# Why is silver the best conductor of electricity?

I've been wondering why silver is the best conductor of electricity for a while now, and I've observed that in Group 11 transition metals where silver is located, copper and gold too are also one the best conductors of electricity (Cu, Ag, Au are all in Group 11). I believe that Cu Ag and Au share some physical similarities that makes them a very good conductor of electricity as they are in the same group. More importantly, why is silver, specifically silver (not gold nor copper) the BEST conductor of electricity?

• An answer to your question can be found here answers.yahoo.com/question/index?qid=20080220111633AAz8DWZ – Farcher Nov 16 '16 at 13:29
• Looks like graphene can be a better conductor than silver (en.wikipedia.org/wiki/Electrical_resistivity_and_conductivity) – akhmeteli Nov 16 '16 at 13:56
• @Farcher : I'm not convinced. That answer talks about 'ripeness for conduction' arising from electron affinity or ionization potential. Conduction does not require ionization. – sammy gerbil Nov 16 '16 at 14:28
• How is a metallic bond formed? By an electron leaving an atom to form an ion. – Farcher Nov 16 '16 at 14:40
• One element will be, almost by definition, the best conductor (amongst the elements). You have ignored superconductivity mind you... – Jon Custer Nov 16 '16 at 16:01

How much of a difference is there, in fact? The conductivities of Ag, Cu, Au are respectively 6.3, 6.0 and 4.5 x $10^7$ S/m. These are the highest among bulk metals. Closely followed by Al, Ca and Be with conductivities of 3.5, 2.82 and 2.5 in the same units. Fe is 1.0 and Hg is 0.1. By comparison the conductivity of semiconductors Ge and Si are 2.17 and 0.00156 S/m - a factor of more than $10^7$ lower.

So on the scale of conductivity, the difference between Ag, Cu and Au is insignificant. Trying to explain such small differences is difficult. As Jon Custer's comment implies, the difference may depend on a variety of factors, with no one factor being dominant.

Notice, for example, the difference of 0.19 between Cu and annealed Cu, which is about the same as between Ag and Cu. Notice also the large differences between pure metals and alloys : eg nichrome 0.067 compared with Ni 1.43 and Cr 0.51.

According to the classical Drude Model, conductivity depends on electron density $n$ (number of conduction electrons per $m^3$) and mean time $\tau$ between collisions. The latter could be presumed to depend on interactomic spacing, but this is remarkably uniform for many metals : Ag 0.2888, Au 0.2882, Cu 0.2556, Al 0.2962 nm. Number densities ought to depend on atomic number density (approximately constant because spacing is constant) and valency, the latter being where position in the periodic table comes into it. With a valency of 3, Al should be the best conductor. Measured number densities vary within 1 power of 10, ranging from 18.1 for Al to 3.15 for Ba, in units of $10^{28}/m^3$, with Ag, Au and Cu at 5.86, 5.8 and 6.87 respectively. So classically Al, Fe, Sn and Pb should be the best conductors.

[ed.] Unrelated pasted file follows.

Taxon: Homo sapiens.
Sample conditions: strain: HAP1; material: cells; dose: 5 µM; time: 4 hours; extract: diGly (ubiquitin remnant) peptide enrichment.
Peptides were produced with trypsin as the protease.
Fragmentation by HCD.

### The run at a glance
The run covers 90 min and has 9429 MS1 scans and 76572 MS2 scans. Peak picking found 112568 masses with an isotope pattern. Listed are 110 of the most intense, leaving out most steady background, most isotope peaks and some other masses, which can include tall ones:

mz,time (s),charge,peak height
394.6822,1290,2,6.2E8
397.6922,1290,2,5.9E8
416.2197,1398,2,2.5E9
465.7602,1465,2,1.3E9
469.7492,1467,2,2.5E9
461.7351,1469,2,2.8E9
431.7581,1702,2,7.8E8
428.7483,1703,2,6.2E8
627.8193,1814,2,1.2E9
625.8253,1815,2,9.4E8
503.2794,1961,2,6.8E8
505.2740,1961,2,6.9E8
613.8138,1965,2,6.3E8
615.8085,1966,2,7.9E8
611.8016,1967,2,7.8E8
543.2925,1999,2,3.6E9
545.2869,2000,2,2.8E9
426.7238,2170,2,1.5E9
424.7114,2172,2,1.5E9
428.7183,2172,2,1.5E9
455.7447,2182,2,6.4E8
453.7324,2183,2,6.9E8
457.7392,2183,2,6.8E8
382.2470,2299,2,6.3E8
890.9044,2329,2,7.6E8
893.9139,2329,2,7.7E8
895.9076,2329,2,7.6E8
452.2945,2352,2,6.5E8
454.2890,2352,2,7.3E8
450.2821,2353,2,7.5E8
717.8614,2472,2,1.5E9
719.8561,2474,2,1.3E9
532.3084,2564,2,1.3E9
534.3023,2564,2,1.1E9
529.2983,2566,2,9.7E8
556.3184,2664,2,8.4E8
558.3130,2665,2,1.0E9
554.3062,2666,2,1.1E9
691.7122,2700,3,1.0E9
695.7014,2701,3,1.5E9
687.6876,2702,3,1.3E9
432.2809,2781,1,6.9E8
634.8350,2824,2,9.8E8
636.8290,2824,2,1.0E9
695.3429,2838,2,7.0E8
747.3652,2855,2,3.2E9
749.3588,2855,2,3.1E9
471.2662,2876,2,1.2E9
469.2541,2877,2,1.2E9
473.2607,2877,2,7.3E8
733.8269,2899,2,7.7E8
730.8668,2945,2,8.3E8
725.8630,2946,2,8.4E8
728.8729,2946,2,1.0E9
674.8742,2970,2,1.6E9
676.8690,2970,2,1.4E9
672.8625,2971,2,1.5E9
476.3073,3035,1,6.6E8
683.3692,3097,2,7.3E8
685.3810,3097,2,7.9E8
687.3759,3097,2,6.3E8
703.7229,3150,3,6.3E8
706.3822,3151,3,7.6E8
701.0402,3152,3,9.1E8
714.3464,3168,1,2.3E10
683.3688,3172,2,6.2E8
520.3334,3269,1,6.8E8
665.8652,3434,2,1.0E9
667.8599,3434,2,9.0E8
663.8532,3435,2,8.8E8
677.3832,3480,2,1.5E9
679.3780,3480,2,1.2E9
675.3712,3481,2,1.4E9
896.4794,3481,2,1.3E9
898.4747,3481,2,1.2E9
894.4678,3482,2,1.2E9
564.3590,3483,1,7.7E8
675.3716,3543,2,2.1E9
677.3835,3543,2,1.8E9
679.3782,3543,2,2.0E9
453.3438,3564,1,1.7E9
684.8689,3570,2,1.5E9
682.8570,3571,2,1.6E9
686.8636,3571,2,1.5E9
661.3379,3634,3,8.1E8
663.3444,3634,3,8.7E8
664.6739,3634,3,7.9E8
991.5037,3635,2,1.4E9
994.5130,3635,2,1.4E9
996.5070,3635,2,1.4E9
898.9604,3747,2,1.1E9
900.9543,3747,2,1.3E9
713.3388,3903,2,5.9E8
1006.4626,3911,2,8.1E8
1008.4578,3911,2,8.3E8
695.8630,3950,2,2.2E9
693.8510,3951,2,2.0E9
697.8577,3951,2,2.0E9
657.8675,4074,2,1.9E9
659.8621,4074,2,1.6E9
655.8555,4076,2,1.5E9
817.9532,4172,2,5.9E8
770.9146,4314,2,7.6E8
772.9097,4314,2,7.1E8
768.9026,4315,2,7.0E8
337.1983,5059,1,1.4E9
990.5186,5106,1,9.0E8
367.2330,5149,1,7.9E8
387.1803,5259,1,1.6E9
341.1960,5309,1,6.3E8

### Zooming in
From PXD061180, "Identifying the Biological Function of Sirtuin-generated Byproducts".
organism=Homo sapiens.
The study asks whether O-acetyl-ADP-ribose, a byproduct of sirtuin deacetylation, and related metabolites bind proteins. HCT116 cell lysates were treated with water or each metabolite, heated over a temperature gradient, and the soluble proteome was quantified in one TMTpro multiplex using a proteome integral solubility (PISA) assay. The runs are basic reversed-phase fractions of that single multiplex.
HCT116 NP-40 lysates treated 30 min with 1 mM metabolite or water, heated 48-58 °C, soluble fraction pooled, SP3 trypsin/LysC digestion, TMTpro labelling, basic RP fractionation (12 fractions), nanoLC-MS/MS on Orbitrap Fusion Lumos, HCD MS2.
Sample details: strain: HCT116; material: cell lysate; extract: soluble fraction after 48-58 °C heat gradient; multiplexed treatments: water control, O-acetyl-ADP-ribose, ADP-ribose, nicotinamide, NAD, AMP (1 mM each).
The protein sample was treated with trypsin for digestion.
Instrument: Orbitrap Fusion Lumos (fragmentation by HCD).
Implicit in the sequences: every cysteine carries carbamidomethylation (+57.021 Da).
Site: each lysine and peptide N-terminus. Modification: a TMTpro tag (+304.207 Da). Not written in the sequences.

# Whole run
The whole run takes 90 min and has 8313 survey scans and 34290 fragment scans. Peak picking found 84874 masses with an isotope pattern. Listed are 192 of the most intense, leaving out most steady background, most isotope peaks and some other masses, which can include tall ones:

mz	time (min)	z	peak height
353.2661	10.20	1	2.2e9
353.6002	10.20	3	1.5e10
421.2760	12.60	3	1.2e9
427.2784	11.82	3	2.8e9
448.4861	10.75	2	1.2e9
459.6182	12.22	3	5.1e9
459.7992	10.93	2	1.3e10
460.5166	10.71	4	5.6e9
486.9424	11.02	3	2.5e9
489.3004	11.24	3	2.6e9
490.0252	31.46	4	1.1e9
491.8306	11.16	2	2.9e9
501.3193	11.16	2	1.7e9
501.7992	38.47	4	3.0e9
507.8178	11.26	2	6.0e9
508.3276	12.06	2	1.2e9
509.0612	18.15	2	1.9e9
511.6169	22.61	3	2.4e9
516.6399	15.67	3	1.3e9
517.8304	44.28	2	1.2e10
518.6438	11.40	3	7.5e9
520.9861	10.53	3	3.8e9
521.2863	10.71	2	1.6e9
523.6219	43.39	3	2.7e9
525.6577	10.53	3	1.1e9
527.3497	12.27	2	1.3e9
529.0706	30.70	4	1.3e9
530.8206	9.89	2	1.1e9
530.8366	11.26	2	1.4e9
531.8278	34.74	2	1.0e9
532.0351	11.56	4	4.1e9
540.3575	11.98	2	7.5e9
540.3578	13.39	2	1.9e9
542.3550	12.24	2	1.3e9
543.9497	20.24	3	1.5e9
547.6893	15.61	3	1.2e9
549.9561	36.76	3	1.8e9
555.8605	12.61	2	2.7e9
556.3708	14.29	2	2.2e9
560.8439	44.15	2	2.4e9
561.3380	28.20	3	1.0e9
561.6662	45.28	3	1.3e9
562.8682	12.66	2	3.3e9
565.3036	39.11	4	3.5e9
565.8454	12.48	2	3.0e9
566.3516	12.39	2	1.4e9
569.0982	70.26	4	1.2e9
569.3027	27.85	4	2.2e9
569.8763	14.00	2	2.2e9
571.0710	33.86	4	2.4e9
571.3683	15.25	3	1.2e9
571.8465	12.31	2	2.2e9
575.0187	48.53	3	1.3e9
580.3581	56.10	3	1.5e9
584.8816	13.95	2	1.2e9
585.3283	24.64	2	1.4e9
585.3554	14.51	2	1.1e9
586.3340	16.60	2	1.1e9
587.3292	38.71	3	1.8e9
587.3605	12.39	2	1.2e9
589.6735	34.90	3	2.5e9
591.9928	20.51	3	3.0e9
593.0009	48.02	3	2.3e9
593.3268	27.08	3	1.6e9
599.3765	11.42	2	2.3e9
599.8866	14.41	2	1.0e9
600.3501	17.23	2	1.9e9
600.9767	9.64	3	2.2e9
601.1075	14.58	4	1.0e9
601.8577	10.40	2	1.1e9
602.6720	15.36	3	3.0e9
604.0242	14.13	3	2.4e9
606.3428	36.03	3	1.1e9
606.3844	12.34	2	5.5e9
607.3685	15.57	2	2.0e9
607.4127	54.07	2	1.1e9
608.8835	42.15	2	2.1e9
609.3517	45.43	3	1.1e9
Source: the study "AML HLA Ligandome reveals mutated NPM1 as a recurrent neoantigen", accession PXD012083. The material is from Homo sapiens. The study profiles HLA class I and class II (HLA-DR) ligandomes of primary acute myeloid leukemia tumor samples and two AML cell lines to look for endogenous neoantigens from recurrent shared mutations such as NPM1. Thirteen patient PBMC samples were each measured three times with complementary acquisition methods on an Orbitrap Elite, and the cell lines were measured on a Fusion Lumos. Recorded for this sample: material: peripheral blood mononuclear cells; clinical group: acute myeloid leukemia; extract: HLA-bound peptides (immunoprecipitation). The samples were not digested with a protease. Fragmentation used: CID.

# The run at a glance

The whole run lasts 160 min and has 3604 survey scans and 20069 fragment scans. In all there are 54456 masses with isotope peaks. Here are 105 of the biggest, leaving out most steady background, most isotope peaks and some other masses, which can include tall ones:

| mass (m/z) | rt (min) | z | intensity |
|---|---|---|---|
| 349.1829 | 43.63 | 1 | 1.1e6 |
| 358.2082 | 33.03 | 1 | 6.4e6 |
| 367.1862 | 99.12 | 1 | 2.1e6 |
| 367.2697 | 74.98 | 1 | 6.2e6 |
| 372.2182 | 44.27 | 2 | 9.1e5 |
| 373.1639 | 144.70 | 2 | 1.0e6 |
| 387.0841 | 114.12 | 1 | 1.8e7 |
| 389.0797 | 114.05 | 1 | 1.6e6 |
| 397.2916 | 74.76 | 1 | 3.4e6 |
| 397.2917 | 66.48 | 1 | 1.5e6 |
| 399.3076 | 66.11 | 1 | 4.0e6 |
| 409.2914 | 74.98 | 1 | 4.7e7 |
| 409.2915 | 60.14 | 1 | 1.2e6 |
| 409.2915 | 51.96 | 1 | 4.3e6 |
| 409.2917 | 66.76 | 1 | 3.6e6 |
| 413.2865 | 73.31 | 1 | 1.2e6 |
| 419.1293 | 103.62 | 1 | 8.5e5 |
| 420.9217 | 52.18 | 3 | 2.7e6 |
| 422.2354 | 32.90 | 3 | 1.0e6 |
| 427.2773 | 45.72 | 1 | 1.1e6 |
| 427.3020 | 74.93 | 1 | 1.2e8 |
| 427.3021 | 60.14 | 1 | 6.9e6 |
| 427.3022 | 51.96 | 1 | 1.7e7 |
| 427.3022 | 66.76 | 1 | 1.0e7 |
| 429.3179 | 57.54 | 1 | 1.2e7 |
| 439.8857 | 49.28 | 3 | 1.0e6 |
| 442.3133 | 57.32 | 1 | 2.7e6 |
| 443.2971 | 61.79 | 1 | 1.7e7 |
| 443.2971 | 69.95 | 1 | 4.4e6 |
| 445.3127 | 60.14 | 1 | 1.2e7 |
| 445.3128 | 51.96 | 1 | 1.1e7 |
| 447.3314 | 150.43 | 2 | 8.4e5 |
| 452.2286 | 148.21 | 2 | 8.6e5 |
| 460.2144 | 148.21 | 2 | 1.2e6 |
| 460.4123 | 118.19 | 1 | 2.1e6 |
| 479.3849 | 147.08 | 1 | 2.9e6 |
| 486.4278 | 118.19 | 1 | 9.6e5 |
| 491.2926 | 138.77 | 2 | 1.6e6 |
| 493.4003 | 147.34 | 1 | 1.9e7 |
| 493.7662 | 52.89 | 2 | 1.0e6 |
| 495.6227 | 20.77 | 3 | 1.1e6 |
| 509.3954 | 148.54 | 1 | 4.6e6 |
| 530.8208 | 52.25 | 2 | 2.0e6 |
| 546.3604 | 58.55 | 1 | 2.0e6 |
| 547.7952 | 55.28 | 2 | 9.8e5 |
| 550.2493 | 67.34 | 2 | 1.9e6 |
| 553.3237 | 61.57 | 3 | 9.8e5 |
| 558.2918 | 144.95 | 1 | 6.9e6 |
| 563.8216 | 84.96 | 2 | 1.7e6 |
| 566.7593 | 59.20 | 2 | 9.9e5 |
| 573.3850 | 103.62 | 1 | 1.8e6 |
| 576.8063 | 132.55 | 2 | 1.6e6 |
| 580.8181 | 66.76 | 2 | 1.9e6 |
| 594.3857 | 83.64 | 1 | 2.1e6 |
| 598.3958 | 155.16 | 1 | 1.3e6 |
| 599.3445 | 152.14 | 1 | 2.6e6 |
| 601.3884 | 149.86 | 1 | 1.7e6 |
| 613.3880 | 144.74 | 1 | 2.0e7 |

• Not iron: there is a lot of electron scattering with the $3d$ band. Lead and tin are in column IV, below germanium in the periodic system. In fact, grey tin is a semiconductor. – user137289 Nov 28 '16 at 23:20

I will not work out the details, but just give an overview, simply because I'm not an expert in solid state physics.

First of all, the property of electrical conduction of metals, can be explained upto a certain degree of accuracy by Band Theory*. In single atoms, electron reside in atomic orbitals, while in molecules, these electrons reside in molecular orbitals(formed by various overlaps of atomic orbitals). In a solid(eg: some metallic crystal), many of these MOT's superpose to form 'bands' , which can be visualized as extended molecular orbitals. There are band gaps between them, corresponding to forbidden energy zones. In a metal, the distribution of these bands w.r.t its Fermi energy level, determines(partially) how good a conductor it can be. Transition metals like Cu,Au and Ag, form different types of these bands,w.r.t their corresponding Fermi energy levels. I cannot explain the mathematical analysis of this, as it involves some really complicated statistical mechanics, but if you happen to work out the band distributions right from the wave functions, i believe you would get the perfect answer to your question. Anyway, i suggest you wait for other answers.

• Is there a missing link to "Band Theory*"? – sammy gerbil Nov 16 '16 at 16:49
• Umm, no, i just wanted to add that its generally not used frequently at present, due to certain materials behaving anomolously(as per band theory) – Lelouch Nov 16 '16 at 16:51

Electron-electron scattering is lower in silver. Conduction in the coinage metals is in the $sp$-band that are wide and quite free-electron-like. But there is scattering with the $d$-electrons. This is least important in silver where the $4d$-electrons are about 4 eV away from the Fermi-level (which is also why silver is colorless). But the $3d$ bands in copper and and the $5d$ bands in gold are closer to the Fermi level (absorption in the blue) and they cause more scattering with the $sp$ electrons.

• I have read in some textbook(s) that the electron-electron interaction does not impact on the conductivity of metals. Because any momentum lost for an electron is gained for another, so that in average there is no momentum change due to this interaction, and hence, no increase or decrease in the current. Could you comment on this? – AccidentalBismuthTransform Jun 8 '19 at 20:28
• @thermomagneticcondensedboson Clearly, the transition metals with their partially filled $d$-band have higher resistivities than the coinage metals and simple metals. Momentum in solids is crystal momentum, for theoretical explanations a new question would be a better place. – user137289 Jun 8 '19 at 23:20